In Figs. 8, 9 feed down correction to \(\Upsilon (1S)\) rises the suppression at low \(p_{T}\) regime which suggest, higher resonances are more suppressed at low \(p_{T}\) and their suppression decreases with increasing \(p_{T}\). For \(\Upsilon (2S)\) suppression, feed down correction is less significant at very low \(p_{T}\) because \(\Upsilon (2S)\), \(\chi _{b}(2P)\) and \(\Upsilon (3S)\) are almost equally suppressed at very low \(p_{T}\). The differences in suppression of higher resonances can be observed at high \(p_{T}\) regime through the feeddown correction to \(\Upsilon (2S)\). Feed down correction for double ratio plotted in Fig. 10 shows much suppression at very low \(p_{T}\) which is decreasing with increasing \(p_{T}\) but still it predicts over suppression for double ratio. The above plot shows that our model predictions for \(\Upsilon (1S)\) and \(\Upsilon (2S)\) matches reasonably well with the experimentally observed \(p_T\) dependent suppression data at mid rapidity in Pb–Pb and p–Pb collisions at LHC energies.
4.2 Centrality dependent suppression
5 Conclusions
We have employed our Unified Model of Quarkonia Suppression (UMQS) in order to analyze the \(\Upsilon \) suppression data obtained from Pb–Pb and p–Pb collisions at \(\sqrt{s_{NN}} = 2.76\) and 5.02 TeV LHC energies. Outcomes of UMQS model show that the bottomonium suppression is the combined effect of hot and cold nuclear matters. We have observed that color screening effect is almost insignificant to suppress the \(\Upsilon (1S)\) production since it only gives suppression in Pb–Pb central collision at \(\sqrt{s_{NN}} = 5.02\) TeV. While \(\Upsilon (2S)\) production is suppressed in Pb–Pb and p–Pb collisions at all the LHC energies. The gluonic dissociation along with the collisional damping mechanisms play an important role in \(\Upsilon (1S)\) dissociation as they suppress the \(\Upsilon (1S)\) production at less number of participants in Pb–Pb and p–Pb collisions. Our model suggests an effective regeneration of \(\Upsilon (1S)\) in sufficiently hot and dense medium formed at much higher collision energies e.g., Pb–Pb at \(\sqrt{s_{NN}} = 5.02\) TeV. This regeneration reduces the \(\Upsilon (1S)\) suppression in Pb–Pb collisions at \(\sqrt{s_{NN}} = 2.76\) and 5.02 TeV energies, while the regeneration for \(\Upsilon (2S)\) is found almost negligible for all the collision systems. We found that the UMQS results for \(\Upsilon (1S)\) and \(\Upsilon (2S)\) yields of bottomonium states agree well with the centrality and \(p_{T}\) dependent \(\Upsilon (1S)\) and \(\Upsilon (2S)\) experimental results in Pb–Pb collisions at \(\sqrt{s_{NN}} = 2.76\) and 5.02 TeV. Based on the above suppression results, the UMQS model strongly supports the QGP formation in Pb–Pb collisions. QGP formation in p–Pb collision may not be clearly explained by bottomonium suppression, because experimental results for \(\Upsilon (1S)\) suppression are around unity with large uncertainty and no direct experimental results are available for \(\Upsilon (2S)\) suppression. However, an indirect experimental information of \(\Upsilon (2S)\) suppression is available in the form of double ratio. The UMQS model predicted the \(\Upsilon (2S)\) suppression in p–Pb collisions. The experimental results for \(\Upsilon (2S)\) to \(\Upsilon (1S)\) double ratio support our prediction since observed yield ratio of \(\Upsilon (2S)\) to \(\Upsilon (1S)\) agrees quite well with our model predictions. Based on the above facts, it can be concluded that UMQS model advocates the formation of QGP like medium in p–Pb collisions at \(\sqrt{s_{NN}} = 5.02\) TeV. Here, it is worthwhile to note that in our UMQS model, not even a single parameter is varied freely in order to explain the suppression data. Although there are few parameters in the model, yet their values have been taken from the works done by the earlier researchers. It is also to be noted here that more precise calculation should use the (\(3+1\))dimensional hydrodynamical expansion contrary to the (\(1+1\))dimensional expansion employed in the current work. Although transverse expansion in the (\(3+1\))dimensional expansion would slightly enhance the cooling rate and therefore finally affect the dissociation as well as regeneration rate yet not very significantly.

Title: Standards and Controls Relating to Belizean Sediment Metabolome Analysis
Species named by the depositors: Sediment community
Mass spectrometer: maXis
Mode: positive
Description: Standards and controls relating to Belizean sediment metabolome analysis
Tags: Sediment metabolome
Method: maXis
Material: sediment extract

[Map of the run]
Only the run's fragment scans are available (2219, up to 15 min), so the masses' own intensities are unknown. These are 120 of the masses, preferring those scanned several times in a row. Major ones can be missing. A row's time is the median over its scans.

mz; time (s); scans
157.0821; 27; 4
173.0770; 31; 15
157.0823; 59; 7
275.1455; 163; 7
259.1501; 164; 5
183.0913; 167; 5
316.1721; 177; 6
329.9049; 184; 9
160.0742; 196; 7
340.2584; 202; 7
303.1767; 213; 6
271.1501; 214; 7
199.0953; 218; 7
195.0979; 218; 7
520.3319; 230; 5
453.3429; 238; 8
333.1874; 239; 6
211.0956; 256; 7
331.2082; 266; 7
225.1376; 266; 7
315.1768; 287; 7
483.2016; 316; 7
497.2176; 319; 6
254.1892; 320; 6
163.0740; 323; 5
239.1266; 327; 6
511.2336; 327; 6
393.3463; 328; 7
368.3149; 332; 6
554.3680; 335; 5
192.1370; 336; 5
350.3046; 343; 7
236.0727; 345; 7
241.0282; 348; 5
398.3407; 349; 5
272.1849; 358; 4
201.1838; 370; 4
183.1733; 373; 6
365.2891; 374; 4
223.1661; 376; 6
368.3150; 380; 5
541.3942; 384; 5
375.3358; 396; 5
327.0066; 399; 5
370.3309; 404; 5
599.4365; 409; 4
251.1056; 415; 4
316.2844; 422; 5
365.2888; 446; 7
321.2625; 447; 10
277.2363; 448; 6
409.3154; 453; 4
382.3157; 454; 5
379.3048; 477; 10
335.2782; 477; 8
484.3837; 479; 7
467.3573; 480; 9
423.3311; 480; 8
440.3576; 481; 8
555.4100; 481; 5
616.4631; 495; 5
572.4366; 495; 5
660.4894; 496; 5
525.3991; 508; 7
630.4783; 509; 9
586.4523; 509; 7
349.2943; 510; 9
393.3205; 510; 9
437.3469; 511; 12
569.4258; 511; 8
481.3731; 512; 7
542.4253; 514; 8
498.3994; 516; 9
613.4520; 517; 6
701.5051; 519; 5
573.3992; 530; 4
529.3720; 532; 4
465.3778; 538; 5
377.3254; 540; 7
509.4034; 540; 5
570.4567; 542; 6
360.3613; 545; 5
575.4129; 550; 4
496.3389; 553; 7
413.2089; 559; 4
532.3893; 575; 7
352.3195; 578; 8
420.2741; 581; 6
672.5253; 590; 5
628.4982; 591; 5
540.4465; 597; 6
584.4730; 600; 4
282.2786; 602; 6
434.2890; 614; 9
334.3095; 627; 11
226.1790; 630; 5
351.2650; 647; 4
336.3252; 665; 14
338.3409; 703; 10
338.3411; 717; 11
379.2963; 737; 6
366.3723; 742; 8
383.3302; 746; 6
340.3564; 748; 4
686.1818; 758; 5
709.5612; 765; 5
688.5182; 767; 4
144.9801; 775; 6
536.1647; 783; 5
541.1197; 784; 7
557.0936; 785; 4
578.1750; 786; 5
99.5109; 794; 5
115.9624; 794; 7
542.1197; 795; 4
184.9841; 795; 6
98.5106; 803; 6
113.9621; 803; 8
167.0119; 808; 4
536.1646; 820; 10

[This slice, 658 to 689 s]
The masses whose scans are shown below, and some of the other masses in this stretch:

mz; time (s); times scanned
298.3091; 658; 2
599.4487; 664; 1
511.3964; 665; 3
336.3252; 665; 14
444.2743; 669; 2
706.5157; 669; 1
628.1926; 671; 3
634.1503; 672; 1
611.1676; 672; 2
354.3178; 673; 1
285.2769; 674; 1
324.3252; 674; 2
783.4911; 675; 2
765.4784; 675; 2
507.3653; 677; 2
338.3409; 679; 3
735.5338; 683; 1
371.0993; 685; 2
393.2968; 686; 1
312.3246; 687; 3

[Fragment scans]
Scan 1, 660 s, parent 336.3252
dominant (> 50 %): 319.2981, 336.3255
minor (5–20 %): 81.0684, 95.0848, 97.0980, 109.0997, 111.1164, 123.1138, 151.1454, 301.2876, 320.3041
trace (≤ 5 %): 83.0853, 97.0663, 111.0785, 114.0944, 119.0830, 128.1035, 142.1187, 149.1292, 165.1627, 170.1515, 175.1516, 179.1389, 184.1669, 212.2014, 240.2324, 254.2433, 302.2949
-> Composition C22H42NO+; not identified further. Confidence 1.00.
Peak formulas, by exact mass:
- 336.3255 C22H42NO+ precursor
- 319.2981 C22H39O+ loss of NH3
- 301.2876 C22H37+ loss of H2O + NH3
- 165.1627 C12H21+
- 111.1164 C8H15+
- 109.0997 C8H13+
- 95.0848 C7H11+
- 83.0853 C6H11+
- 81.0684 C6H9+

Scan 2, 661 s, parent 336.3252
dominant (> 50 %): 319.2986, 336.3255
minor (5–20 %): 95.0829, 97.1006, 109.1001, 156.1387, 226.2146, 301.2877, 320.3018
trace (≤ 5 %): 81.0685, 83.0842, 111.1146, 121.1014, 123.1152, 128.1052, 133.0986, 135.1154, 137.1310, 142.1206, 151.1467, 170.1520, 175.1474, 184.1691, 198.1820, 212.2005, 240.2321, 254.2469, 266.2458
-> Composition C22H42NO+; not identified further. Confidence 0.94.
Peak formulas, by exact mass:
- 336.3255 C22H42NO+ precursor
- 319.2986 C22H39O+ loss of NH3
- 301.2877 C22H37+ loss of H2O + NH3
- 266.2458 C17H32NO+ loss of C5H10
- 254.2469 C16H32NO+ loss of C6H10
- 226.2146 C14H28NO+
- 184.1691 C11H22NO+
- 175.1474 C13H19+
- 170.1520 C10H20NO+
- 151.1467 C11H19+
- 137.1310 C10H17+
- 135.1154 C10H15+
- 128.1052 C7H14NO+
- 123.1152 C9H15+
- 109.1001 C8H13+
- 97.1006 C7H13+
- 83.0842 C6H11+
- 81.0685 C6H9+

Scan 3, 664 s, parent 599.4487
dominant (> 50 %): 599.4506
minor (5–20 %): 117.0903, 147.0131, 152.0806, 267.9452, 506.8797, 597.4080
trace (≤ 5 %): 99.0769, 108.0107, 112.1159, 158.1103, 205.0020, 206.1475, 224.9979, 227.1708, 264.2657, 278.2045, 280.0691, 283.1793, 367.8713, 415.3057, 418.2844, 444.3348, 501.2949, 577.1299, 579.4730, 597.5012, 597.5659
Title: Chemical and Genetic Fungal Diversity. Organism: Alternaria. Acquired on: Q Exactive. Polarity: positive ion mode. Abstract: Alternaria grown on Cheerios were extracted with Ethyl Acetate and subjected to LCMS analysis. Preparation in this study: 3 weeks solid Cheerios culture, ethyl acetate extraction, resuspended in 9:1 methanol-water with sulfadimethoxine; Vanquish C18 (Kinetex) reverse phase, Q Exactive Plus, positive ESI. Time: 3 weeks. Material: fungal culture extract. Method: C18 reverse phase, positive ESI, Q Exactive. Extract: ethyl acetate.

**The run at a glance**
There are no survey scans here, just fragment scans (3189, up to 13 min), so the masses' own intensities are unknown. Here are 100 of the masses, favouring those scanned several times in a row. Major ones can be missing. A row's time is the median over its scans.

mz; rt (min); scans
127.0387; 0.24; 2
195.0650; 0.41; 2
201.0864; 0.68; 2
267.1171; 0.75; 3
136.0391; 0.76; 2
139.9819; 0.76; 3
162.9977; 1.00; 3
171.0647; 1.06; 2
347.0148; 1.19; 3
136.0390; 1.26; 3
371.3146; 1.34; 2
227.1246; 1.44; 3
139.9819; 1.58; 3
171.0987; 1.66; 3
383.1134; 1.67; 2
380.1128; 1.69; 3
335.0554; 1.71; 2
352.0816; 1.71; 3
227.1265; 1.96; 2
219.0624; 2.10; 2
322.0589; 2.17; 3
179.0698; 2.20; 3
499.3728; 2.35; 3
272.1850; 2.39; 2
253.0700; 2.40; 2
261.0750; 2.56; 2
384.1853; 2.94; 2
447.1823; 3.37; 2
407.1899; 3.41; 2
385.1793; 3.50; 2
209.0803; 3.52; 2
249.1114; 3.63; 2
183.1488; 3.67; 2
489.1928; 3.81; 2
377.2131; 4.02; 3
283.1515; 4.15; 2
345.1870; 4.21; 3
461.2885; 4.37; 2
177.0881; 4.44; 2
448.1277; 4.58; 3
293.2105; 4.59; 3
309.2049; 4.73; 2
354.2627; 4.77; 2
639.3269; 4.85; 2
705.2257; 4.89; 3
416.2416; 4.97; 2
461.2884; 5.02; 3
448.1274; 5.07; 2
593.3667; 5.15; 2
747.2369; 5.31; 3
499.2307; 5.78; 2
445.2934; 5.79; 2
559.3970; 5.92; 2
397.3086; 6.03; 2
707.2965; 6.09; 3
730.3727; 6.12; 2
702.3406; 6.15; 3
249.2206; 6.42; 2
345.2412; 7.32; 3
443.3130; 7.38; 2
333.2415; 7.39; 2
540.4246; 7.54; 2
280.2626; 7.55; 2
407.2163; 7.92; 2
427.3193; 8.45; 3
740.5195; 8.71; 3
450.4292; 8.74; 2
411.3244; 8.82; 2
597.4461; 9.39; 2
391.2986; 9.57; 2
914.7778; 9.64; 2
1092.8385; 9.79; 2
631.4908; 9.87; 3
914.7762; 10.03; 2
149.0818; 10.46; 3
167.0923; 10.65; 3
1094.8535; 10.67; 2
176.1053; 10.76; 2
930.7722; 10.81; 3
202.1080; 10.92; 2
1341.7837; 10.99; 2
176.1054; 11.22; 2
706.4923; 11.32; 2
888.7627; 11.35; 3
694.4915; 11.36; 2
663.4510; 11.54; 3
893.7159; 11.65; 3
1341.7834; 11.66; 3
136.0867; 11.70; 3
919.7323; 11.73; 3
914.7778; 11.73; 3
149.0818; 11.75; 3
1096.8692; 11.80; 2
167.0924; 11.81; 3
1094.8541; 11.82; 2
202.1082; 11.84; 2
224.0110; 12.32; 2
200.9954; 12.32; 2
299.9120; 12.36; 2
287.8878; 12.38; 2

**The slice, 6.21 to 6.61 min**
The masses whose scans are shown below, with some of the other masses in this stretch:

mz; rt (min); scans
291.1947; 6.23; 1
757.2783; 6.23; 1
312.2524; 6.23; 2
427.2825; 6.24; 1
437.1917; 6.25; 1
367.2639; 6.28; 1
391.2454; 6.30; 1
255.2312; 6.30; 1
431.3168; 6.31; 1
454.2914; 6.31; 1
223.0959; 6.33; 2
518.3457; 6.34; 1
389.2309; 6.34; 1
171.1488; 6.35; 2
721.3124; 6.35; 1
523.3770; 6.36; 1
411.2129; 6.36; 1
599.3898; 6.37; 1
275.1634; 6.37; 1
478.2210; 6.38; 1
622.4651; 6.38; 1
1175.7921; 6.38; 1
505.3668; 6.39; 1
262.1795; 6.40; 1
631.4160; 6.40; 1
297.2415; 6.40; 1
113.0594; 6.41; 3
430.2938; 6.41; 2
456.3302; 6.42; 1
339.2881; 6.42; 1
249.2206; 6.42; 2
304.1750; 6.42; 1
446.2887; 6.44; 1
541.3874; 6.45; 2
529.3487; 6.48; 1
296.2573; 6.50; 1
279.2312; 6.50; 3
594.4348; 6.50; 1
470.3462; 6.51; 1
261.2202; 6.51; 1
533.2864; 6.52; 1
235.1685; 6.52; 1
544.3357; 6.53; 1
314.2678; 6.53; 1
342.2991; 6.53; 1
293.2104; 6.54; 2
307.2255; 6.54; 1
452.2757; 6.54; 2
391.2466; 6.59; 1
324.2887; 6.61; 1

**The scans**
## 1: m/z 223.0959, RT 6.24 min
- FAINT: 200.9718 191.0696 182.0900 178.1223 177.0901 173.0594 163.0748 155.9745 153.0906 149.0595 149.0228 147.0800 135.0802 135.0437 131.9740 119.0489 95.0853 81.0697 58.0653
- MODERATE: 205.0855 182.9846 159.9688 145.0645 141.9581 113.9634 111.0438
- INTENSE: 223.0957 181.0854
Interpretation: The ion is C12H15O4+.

Furthermore, work on additional observables is required to better constrain theoretical models and study the interplay between suppression and regeneration mechanisms. The elliptic flow pattern of charmonium observed in ultrarelativistic heavyion collisions at LHC energies is one such observable. It is important to test the degree of thermalization of heavy quarks. It is also of paramount interest in discriminating between quarkonium production from initial hard collisions and from recombination in the QGP medium. In our future work, we will attempt to concentrate on the above mentioned issue.
Notes
Acknowledgements
M. Mishra is grateful to the Department of Science and Technology (DST), New Delhi for financial assistance. M. Mishra thanks Prof. G. Wolschin for useful discussions/suggestions/comments on the present research work and providing hospitality at the Institute of Theoretical Physics, University of Heidelberg, Germany during his visit in summer 2016. Captain R. Singh is grateful to the BITS–Pilani, Pilani for the financial assistance.